Pensacola, Florida
Tuesday June 19th 2018



By Hana Frenette

Superchunk has been around to see a lot of changes in the music industry. When the indie rock band from Chapel Hill, N.C. first started making records, one could buy their music on a CD, a record, and even a cassette tape. Oh the good ol’ days.

The band started their own label, Merge, and now, in the time of MP3s, iTunes, and the surprising comeback of vinyl, Superchunk is still thriving.

“The Internet has revolutionized everything,” Laura Ballance, bassist and co-owner of Merge Records. “The Internet has created this opportunity to connect. Before sites like Myspace and Facebook, if someone wanted to tell you they liked your music or wanted to request a song, they had to walk up to you at a show.”

This has its drawbacks as well as its positives. On one hand, it used to be kind of cool to know you had to muster up the guts to go tell someone you love how they sound, or beg them to play some song. Now, all you have to do is send a message, a post, or an email. However, so many more people are able to reach out to one another because of technology, and so many bands are able to hold an audience, and get attention or recognition when they otherwise might not have been seen or heard.

“The label has grown quite a lot recently,” Ballance said. “We have about 40 bands now.”

The label that started as a way for the band to release their own music, and music their friends made now has some of the best up and coming bands around. Arcade Fire, Dinosaur Jr., The Buzzcocks, Neutral Milk Hotel, M. Ward, Wye Oak, and Destroyer are all on the label.

In a way, Superchunk helped define the sound of independent music in the ‘90s, and these days their label is playing host to those attempting to define it now. Their first single ever released was titled, “Slack Motherfucker,” and it certainly grabbed and held people’s attention.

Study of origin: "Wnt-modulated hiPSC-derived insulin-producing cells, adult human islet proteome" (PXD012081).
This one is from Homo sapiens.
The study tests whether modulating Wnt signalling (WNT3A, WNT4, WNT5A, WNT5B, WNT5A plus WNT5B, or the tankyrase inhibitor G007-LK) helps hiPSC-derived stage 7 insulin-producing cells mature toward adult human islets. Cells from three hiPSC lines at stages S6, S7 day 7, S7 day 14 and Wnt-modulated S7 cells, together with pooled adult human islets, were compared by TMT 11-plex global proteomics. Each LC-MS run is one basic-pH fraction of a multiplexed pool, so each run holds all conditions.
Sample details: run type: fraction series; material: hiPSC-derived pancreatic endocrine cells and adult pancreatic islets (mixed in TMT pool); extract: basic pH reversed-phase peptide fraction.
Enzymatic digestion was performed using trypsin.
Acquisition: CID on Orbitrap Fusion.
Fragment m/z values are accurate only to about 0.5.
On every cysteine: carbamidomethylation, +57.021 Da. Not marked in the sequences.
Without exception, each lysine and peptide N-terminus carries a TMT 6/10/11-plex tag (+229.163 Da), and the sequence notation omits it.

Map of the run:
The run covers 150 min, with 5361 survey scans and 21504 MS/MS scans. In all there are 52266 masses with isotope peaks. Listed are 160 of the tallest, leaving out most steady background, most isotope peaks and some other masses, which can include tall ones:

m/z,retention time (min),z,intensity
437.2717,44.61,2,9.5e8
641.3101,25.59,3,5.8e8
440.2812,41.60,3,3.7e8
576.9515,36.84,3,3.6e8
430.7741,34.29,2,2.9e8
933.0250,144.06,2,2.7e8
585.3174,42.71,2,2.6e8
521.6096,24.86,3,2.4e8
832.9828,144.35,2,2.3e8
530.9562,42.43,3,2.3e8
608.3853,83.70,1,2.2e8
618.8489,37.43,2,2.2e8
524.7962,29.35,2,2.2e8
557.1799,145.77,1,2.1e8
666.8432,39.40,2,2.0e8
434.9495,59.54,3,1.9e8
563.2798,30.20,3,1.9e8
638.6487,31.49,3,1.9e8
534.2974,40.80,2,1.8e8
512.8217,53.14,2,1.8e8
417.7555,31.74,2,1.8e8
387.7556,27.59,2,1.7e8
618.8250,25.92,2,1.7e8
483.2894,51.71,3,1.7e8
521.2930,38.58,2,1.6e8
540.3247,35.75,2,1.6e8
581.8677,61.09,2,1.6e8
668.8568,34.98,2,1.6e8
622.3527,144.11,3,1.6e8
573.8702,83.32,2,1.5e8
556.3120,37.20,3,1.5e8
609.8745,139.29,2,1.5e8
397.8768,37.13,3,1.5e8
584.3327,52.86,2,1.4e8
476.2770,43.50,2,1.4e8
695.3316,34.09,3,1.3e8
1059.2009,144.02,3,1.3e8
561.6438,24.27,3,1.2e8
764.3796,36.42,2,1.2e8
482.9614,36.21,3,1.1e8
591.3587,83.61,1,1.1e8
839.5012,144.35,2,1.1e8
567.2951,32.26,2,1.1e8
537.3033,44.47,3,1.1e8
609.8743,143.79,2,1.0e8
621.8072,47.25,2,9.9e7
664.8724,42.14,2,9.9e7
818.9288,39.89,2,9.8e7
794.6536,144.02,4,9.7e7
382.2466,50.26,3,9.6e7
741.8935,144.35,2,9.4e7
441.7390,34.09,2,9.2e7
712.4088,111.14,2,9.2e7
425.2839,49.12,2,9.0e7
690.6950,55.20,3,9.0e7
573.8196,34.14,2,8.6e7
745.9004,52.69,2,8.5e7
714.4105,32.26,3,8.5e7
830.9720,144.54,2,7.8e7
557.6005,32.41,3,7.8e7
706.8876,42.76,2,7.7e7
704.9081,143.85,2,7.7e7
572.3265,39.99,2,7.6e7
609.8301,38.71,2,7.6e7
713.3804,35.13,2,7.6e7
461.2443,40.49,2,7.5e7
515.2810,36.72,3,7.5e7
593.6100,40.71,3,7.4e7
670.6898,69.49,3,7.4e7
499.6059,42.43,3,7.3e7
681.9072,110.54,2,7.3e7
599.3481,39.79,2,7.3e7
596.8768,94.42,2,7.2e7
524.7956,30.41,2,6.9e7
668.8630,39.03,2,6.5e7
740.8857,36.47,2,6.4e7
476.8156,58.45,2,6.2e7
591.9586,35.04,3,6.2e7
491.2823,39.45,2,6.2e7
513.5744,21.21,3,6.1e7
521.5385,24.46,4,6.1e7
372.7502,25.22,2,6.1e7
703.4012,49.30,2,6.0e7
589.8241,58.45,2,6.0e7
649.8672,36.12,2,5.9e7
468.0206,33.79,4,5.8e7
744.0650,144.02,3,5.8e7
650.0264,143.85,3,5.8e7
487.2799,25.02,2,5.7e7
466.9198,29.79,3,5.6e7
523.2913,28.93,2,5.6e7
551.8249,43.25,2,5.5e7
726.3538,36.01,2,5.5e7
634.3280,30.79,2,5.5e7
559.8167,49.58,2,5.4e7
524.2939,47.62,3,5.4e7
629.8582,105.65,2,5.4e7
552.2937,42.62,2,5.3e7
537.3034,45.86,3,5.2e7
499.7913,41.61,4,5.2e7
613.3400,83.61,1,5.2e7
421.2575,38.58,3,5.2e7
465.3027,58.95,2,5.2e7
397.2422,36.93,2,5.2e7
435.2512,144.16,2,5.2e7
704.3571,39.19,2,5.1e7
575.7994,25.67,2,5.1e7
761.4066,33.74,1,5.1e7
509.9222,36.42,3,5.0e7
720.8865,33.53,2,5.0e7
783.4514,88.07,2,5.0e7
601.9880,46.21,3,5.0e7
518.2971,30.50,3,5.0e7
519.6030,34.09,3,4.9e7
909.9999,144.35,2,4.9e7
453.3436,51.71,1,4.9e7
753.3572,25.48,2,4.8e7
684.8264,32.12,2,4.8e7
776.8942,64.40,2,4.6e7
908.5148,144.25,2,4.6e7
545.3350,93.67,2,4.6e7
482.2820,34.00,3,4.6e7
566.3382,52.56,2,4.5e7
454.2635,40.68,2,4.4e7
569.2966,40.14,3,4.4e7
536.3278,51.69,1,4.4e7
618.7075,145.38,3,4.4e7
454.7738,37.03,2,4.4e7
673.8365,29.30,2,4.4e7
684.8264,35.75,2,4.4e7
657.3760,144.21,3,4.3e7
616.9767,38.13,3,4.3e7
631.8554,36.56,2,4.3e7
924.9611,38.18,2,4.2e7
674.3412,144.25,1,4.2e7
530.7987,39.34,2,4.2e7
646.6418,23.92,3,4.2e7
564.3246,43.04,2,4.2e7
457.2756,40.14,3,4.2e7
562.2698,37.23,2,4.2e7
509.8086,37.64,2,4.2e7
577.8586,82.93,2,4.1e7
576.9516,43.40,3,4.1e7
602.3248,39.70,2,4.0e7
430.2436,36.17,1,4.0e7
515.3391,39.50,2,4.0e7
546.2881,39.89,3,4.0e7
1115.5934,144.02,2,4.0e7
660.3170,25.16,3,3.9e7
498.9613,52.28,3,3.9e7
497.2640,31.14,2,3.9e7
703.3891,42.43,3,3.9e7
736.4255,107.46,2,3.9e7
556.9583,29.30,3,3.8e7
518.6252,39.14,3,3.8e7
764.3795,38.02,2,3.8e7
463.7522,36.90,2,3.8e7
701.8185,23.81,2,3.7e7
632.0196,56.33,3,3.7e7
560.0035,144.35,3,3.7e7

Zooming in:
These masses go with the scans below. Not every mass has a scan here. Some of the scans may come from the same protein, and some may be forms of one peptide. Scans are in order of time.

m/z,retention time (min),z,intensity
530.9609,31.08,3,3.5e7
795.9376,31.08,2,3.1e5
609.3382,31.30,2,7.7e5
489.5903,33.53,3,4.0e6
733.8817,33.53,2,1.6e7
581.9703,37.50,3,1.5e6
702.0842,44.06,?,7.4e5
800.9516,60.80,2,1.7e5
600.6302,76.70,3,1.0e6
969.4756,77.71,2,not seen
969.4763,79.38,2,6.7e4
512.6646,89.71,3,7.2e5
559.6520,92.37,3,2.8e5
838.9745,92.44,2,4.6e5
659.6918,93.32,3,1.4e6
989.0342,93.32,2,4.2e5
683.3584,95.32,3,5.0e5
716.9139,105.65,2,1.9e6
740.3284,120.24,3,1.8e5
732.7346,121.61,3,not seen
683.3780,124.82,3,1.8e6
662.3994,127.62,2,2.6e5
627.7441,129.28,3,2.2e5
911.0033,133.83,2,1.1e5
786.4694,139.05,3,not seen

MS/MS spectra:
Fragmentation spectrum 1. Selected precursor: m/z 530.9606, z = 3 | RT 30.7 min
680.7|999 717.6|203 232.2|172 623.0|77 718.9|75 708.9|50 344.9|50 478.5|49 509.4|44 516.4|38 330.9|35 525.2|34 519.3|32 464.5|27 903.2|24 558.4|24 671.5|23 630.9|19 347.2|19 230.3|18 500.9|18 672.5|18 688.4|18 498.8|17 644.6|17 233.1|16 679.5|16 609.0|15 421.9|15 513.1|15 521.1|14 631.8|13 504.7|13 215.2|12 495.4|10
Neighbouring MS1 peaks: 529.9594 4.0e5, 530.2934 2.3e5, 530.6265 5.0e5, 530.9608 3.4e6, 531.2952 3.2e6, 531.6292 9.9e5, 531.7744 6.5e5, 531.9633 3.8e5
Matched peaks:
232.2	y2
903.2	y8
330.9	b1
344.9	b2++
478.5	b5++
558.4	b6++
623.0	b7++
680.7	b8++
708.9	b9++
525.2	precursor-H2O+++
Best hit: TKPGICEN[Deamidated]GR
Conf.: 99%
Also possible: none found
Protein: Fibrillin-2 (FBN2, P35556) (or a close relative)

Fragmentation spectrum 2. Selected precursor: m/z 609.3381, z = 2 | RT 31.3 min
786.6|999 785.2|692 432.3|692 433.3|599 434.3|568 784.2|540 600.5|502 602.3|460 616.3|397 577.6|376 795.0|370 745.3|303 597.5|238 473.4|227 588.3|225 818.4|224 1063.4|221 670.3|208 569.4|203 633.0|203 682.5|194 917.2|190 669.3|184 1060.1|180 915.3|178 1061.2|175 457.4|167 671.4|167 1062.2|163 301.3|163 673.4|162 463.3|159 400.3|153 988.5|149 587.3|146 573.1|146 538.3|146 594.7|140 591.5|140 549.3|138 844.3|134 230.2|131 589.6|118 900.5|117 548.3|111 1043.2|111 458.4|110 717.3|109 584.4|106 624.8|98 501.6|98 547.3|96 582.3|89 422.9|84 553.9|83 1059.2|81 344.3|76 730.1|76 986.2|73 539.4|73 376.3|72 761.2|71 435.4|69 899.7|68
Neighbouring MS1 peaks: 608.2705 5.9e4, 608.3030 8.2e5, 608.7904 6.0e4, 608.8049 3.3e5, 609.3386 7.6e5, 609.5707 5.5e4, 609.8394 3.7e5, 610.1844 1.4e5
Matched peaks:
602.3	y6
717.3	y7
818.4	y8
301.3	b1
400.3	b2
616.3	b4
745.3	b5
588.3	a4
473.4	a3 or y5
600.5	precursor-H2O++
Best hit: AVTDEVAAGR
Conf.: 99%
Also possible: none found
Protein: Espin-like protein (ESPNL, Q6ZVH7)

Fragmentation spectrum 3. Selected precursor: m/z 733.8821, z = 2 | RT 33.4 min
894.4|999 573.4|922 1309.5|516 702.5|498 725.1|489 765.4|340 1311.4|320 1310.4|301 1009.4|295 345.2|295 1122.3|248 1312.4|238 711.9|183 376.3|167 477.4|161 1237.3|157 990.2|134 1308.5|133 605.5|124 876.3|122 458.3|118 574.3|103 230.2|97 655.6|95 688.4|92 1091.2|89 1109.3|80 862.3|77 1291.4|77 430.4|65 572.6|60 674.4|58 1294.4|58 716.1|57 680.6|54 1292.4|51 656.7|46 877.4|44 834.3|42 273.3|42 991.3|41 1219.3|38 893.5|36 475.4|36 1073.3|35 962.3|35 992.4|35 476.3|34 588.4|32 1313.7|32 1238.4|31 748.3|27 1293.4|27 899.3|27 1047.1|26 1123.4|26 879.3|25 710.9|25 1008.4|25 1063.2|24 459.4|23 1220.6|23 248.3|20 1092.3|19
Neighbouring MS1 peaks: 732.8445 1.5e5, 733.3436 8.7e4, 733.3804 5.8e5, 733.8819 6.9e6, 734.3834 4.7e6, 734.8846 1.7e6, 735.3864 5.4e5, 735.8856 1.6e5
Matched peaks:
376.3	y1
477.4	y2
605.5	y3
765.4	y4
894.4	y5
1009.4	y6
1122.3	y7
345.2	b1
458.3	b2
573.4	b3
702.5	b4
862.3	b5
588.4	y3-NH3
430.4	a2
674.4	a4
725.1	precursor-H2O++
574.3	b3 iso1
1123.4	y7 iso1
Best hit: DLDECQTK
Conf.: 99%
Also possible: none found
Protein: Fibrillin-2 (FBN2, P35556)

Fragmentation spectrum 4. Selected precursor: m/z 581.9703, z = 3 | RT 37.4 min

“Back then it was actually ‘indie rock’ music because a lot of bands were on independent labels,” Ballance said. “People were struggling to come up with a name for the music, and some called it ‘college rock’ because it was played on a lot of college radio stations.”

The title “indie rock” today is really just an attempt at classifying a sound, rather than describing where or how it’s made.

The titling of such genres and sounds is getting less important these days. What is important are the records. The actual, tangible records.

Five years ago, National Record Store Day was started, and every year, both Merge and Superchunk participate. The number of vinyl purchases is only going up each year, and have slowly, but surely exceeded CD sales. Digital media files are still the most popular form of music purchased however, it’s an exciting era in music when something so new and something so old are at the top of the ladder, battling for first choice.

“Vinyl just seems like a much cooler object than CDs,” Ballance said. “It’s the actual physical manifestation of the data.”

Superchunk has released dozens of singles and records on vinyl over the years. Covers, compilations, tributes. They have released nine studio albums and done several guest appearances on themed albums, such as indie rock covers of popular ‘90s R&B songs, in which the band did a cover of Destiny’s Child, “Say My Name.”

“It was fun to do,” Ballance said. “To translate a huge hit into something that makes sense for some old punk rockers.”

They seem to be making sense of it all just fine.

5-6 p.m., Sunday, WindCreek Stage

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